Essential Municipal Services. U.S. Bankruptcy Judge Steven Rhodes yesterday decided he lacked authority to issue a restraining order to the City of Detroit to bar water shutoffs because of over delinquent bills. Judge Rhodes wrote that federal municipal bankruptcy law, or chapter 9, “strictly limits the courts’ power in a bankruptcy case,” and that there is no constitutional right to water. Judge Rhodes further wrote that moratorium would be a financial hit to the Detroit Water and Sewerage Department. And Judge Rhodes found that last point persuasive, writing that with the Motor City in bankruptcy and under intense pressure to make every operation in the city as cost-effective and efficient as possible, “the last thing it needs is this hit to its revenues.” In addition, noting the intergovernmental implication, Judge Rhodes wrote that Detroit and its neighboring counties of Wayne, Oakland, and Macomb counties are in the process of approving a new Great Lakes Water Authority under which Detroit would maintain ownership of the region’s water and sewer system but lease the pipes that largely serve the suburbs, in exchange for $50 million a year for 40 years dedicated to fixing aging water and sewer lines.

Hear Ye. Meanwhile, the Motor City’s days in court before Judge Rhodes have continued, with soon-to-depart Detroit emergency manager Kevyn Orr likely to be called to testify as early as today. Yesterday, Judge Rhodes pressed Ernst & Young financial consultant Guarav Malhotra to explain his main concerns with regard to the Motor City’s future fiscal sustainability if Judge Rhodes were to approve the city’s pending plan of debt adjustment. In response, Mr. Malhotra said the biggest risks included:
• whether the city’s pension systems would be healthy after the end of 10 years;
• whether new labor contracts would increase costs; and
• whether city financial staff would be able to take over managing Detroit’s cash, a job Ernst & Young has been doing.

ReTaking Local Control & Parallel Exits from Chapter 9

September 26, 2014

Visit the project blog: The Municipal Sustainability Project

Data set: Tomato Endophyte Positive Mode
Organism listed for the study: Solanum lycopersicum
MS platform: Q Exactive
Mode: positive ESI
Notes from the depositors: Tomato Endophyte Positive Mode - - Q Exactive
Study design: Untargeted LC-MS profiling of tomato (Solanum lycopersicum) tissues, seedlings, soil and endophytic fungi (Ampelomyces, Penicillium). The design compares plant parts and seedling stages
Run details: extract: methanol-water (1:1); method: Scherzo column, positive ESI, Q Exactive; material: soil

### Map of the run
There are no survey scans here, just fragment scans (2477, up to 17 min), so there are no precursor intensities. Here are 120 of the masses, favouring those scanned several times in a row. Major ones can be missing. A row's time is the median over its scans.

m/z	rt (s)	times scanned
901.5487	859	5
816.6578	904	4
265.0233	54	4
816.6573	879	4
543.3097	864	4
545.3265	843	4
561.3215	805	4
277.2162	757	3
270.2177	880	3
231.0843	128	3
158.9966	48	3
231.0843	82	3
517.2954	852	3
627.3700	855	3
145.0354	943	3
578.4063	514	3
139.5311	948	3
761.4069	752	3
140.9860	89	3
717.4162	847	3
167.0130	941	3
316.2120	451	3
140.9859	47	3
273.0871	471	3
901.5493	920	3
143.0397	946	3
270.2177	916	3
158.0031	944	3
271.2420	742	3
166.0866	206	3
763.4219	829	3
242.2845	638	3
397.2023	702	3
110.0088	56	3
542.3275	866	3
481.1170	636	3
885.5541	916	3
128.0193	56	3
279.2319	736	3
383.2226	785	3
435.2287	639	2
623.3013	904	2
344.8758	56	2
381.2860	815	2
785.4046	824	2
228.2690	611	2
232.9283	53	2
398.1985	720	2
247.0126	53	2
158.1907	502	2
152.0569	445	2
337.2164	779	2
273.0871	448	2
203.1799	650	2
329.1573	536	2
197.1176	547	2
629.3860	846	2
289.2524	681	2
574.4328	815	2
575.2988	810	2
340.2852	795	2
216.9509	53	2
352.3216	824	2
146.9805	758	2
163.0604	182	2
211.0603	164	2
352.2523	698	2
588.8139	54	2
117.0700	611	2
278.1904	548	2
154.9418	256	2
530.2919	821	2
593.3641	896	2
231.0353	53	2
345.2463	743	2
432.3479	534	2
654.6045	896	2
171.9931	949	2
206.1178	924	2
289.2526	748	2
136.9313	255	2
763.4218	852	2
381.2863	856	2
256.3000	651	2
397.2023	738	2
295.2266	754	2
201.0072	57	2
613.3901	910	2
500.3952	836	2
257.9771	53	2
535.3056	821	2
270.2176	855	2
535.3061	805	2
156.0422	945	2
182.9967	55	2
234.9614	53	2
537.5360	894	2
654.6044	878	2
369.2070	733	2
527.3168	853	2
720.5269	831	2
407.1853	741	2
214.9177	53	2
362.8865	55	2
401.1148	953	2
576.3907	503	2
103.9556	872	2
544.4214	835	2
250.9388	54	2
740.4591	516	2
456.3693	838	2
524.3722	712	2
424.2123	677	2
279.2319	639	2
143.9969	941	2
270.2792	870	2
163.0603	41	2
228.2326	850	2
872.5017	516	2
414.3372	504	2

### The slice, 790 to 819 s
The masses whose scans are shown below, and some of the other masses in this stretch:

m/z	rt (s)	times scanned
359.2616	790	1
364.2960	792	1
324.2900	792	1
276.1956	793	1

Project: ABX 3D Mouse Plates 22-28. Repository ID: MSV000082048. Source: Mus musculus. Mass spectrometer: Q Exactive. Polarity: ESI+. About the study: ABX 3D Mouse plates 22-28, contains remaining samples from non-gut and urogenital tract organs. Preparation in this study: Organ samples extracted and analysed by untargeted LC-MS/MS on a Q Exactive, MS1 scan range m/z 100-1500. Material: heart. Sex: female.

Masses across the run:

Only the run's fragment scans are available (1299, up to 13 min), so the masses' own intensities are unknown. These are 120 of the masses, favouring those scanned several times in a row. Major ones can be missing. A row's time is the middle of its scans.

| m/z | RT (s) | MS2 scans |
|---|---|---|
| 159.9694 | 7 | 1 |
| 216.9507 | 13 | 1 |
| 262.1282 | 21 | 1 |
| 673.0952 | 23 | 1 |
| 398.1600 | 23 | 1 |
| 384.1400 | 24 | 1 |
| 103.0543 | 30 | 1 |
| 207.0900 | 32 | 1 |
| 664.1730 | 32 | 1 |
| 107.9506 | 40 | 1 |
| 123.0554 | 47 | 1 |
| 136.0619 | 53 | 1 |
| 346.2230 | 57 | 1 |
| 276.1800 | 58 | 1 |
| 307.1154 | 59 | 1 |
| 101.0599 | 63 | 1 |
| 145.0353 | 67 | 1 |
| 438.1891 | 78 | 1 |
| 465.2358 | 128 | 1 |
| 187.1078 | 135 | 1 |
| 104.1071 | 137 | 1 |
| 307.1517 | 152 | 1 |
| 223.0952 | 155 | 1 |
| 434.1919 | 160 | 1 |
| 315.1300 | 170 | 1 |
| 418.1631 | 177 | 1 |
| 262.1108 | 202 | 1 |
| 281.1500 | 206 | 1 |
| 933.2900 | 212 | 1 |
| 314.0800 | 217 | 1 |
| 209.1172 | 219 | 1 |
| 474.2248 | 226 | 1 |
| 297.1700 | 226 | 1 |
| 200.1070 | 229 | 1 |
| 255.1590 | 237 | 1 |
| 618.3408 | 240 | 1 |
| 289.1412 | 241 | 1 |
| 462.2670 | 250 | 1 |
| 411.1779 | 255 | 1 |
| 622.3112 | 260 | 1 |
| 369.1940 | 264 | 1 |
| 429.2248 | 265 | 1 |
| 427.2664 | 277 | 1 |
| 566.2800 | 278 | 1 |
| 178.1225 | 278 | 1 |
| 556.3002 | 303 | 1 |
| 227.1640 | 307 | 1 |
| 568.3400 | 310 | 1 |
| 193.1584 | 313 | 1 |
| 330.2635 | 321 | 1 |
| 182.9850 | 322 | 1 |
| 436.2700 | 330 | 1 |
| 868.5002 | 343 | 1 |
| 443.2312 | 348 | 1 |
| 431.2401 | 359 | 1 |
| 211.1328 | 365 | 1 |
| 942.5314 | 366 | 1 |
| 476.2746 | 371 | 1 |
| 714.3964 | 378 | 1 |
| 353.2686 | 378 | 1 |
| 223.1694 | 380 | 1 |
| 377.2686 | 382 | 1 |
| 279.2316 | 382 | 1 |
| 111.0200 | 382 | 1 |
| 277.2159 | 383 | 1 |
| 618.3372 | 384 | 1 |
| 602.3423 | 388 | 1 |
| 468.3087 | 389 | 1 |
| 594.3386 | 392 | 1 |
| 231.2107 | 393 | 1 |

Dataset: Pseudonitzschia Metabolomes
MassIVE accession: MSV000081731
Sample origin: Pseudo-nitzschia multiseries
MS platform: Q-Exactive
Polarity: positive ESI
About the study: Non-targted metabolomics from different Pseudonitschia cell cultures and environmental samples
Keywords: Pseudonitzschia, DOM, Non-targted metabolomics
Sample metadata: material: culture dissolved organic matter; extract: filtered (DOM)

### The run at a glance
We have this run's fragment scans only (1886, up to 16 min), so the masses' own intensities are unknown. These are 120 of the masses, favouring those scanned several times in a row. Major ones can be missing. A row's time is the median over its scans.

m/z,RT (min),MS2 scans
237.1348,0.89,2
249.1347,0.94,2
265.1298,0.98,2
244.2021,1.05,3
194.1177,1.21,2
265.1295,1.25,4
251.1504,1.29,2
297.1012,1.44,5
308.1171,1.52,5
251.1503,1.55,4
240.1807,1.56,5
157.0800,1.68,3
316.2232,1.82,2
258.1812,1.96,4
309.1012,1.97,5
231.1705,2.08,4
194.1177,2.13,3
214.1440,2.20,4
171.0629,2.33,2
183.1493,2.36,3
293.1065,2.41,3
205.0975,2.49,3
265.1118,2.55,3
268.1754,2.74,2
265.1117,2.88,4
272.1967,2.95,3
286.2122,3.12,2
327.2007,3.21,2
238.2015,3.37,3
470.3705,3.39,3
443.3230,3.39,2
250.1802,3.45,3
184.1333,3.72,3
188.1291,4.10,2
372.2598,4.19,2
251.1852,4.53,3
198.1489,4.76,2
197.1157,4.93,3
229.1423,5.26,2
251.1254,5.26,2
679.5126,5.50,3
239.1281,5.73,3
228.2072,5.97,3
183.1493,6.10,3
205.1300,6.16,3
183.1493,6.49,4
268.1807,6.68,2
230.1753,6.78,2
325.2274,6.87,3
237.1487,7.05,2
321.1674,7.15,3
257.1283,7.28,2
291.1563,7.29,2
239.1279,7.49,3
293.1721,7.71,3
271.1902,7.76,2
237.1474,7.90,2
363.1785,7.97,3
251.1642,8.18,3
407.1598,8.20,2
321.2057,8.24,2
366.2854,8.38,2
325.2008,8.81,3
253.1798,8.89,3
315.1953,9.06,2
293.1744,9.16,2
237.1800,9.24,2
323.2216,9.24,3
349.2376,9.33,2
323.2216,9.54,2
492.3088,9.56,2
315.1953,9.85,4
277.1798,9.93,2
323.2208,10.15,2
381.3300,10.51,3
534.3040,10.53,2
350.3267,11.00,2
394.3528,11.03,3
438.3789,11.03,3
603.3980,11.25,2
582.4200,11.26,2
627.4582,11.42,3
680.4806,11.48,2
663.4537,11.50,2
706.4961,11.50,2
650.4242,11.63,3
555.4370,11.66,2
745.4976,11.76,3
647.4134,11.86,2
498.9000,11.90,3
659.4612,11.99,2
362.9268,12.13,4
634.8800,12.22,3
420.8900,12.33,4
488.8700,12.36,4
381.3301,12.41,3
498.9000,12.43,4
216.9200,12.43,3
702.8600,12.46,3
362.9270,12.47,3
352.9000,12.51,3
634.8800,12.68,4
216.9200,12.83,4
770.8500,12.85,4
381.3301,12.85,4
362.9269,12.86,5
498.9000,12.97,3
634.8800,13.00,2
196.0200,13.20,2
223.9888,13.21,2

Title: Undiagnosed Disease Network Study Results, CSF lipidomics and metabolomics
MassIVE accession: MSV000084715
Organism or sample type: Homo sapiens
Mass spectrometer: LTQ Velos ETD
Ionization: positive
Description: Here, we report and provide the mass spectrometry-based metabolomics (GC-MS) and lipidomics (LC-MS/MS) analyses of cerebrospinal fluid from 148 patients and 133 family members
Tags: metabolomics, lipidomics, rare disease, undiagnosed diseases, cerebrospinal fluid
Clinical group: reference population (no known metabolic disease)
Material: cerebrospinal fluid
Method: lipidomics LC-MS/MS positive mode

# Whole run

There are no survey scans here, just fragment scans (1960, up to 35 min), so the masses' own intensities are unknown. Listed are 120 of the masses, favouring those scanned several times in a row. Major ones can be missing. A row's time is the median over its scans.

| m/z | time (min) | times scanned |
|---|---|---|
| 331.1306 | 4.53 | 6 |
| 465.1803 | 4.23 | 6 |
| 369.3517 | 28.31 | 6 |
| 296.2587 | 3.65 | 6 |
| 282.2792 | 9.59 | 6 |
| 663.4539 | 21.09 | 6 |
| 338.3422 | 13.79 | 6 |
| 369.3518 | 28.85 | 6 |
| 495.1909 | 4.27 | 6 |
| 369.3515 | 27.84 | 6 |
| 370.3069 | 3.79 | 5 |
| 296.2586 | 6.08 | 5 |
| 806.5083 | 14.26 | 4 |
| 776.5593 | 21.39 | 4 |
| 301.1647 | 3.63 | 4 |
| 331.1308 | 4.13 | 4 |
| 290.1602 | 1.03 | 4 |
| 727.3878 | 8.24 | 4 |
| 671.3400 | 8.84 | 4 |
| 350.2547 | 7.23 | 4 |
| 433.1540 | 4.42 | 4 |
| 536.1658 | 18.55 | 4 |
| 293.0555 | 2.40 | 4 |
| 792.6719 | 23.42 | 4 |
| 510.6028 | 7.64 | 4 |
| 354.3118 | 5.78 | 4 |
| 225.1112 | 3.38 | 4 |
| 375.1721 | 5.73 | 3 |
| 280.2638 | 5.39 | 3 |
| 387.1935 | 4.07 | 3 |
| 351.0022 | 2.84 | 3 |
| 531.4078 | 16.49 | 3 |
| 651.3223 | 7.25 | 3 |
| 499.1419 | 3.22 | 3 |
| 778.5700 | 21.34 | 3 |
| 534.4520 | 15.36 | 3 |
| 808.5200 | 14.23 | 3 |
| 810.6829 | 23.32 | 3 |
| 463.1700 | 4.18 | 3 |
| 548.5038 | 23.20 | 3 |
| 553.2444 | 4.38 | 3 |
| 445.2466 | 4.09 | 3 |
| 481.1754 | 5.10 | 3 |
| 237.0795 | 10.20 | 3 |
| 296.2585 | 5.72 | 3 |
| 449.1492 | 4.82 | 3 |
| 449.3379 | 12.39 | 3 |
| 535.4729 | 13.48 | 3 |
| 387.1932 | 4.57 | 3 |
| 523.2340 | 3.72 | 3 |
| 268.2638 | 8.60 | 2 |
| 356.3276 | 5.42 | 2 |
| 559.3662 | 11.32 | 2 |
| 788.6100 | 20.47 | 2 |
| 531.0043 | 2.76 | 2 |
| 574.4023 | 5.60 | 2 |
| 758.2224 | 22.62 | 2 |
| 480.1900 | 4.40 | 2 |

Transitioning Back to Local Control. Detroit’s Council last evening voted unanimously to approve a resolution and to restore power to Detroit’s elected leaders, while retaining Kevyn Orr as emergency manager through the remainder of the city’s bankruptcy after marathon closed-door sessions involving the council, Mr. Orr, Mayor Duggan, and federal mediators since Tuesday that spanned about 16 hours over three days. The move means that local officials will gain control of the Motor City for the first time since March 2013, when Gov. Rick Snyder declared a financial emergency and appointed Mr. Orr as emergency manager.  Immediately after the City Council unanimously approved the return to traditional governance, Mr. Orr signed his 42nd formal order, Order No. 42 (Emergency manager order), moving full authority to manage the city back the mayor and council. Under the terms of the order, Mr. Orr will remain Detroit’s emergency manager, but only with respect to the municipal bankruptcy: he will turn over his other responsibilities to the elected leadership; his official removal will be effective if and when the Motor City’s pending plan of debt adjustment is confirmed by U.S. Bankruptcy Judge Steven Rhodes. Detroit Mayor Mike Duggan, after the session, remarked: “As of tomorrow (this morning), Council will be approving contracts, Council will be adopting ordinances, and those powers will be restored…The traditional powers will be fully restored.” Detroit Council President Brenda Jones said: “We are ready to continue the business of this city, but none of us are bankruptcy lawyers…We know there is litigation that must continue…Kevyn Orr knows that proceeding better than anyone. We knew that Kevyn Orr would be the best person to do so.” Michigan Governor Rick Snyder, who had appointed Mr. Orr, last night added: Gov. Rick Snyder issued a statement: “Detroit continues to move forward. Today’s transition of responsibilities is a reflection of the continuing cooperation between the state and its largest city…Leaders are working together for the best interests of Detroit and all of Michigan. Emergency manager Kevyn Orr’s expertise and counsel to the mayor and city council are vital in guiding the city toward a successful conclusion of the bankruptcy process.” Under the agreement, the Motor City will, technically, remain under state emergency management, but that management would be restricted to guiding and seeking to facilitate Detroit’s emergence from federal bankruptcy, or, as Mayor Duggan put it last night: “I expect you will see Mr. Orr sign four or five orders, the most important of which is returning democracy back to the city of Detroit,” adding that he expects by this morning to have control of the police department and finance department. Council President Jones added it is important for the city’s elected leaders to carry on progress made since Mr. Orr’s appointment by Governor Snyder, adding the Council would not get in Mr. Orr’s way with regard to overseeing bankruptcy matters: “We do not want to stand in the way of the bankruptcy proceeding…None of us are bankruptcy lawyers.” For his part, Mr. Orr, after signing the order ceding his state-appointed power back to local elected leaders, said: “The city is more than ready” to move out from under the control of an emergency manager, adding that in the wake of the vote by the city’s retirees to accept the grand bargain to reduce pension payments and spare the Detroit Institute of Arts from asset sales, accompanied by bipartisan state lawmakers’ commitment of $195 million to that effort, demonstrated tremendous momentum in the city toward getting out of bankruptcy and rebuilding: “We have a little bit more to go, but this is the right thing to do.”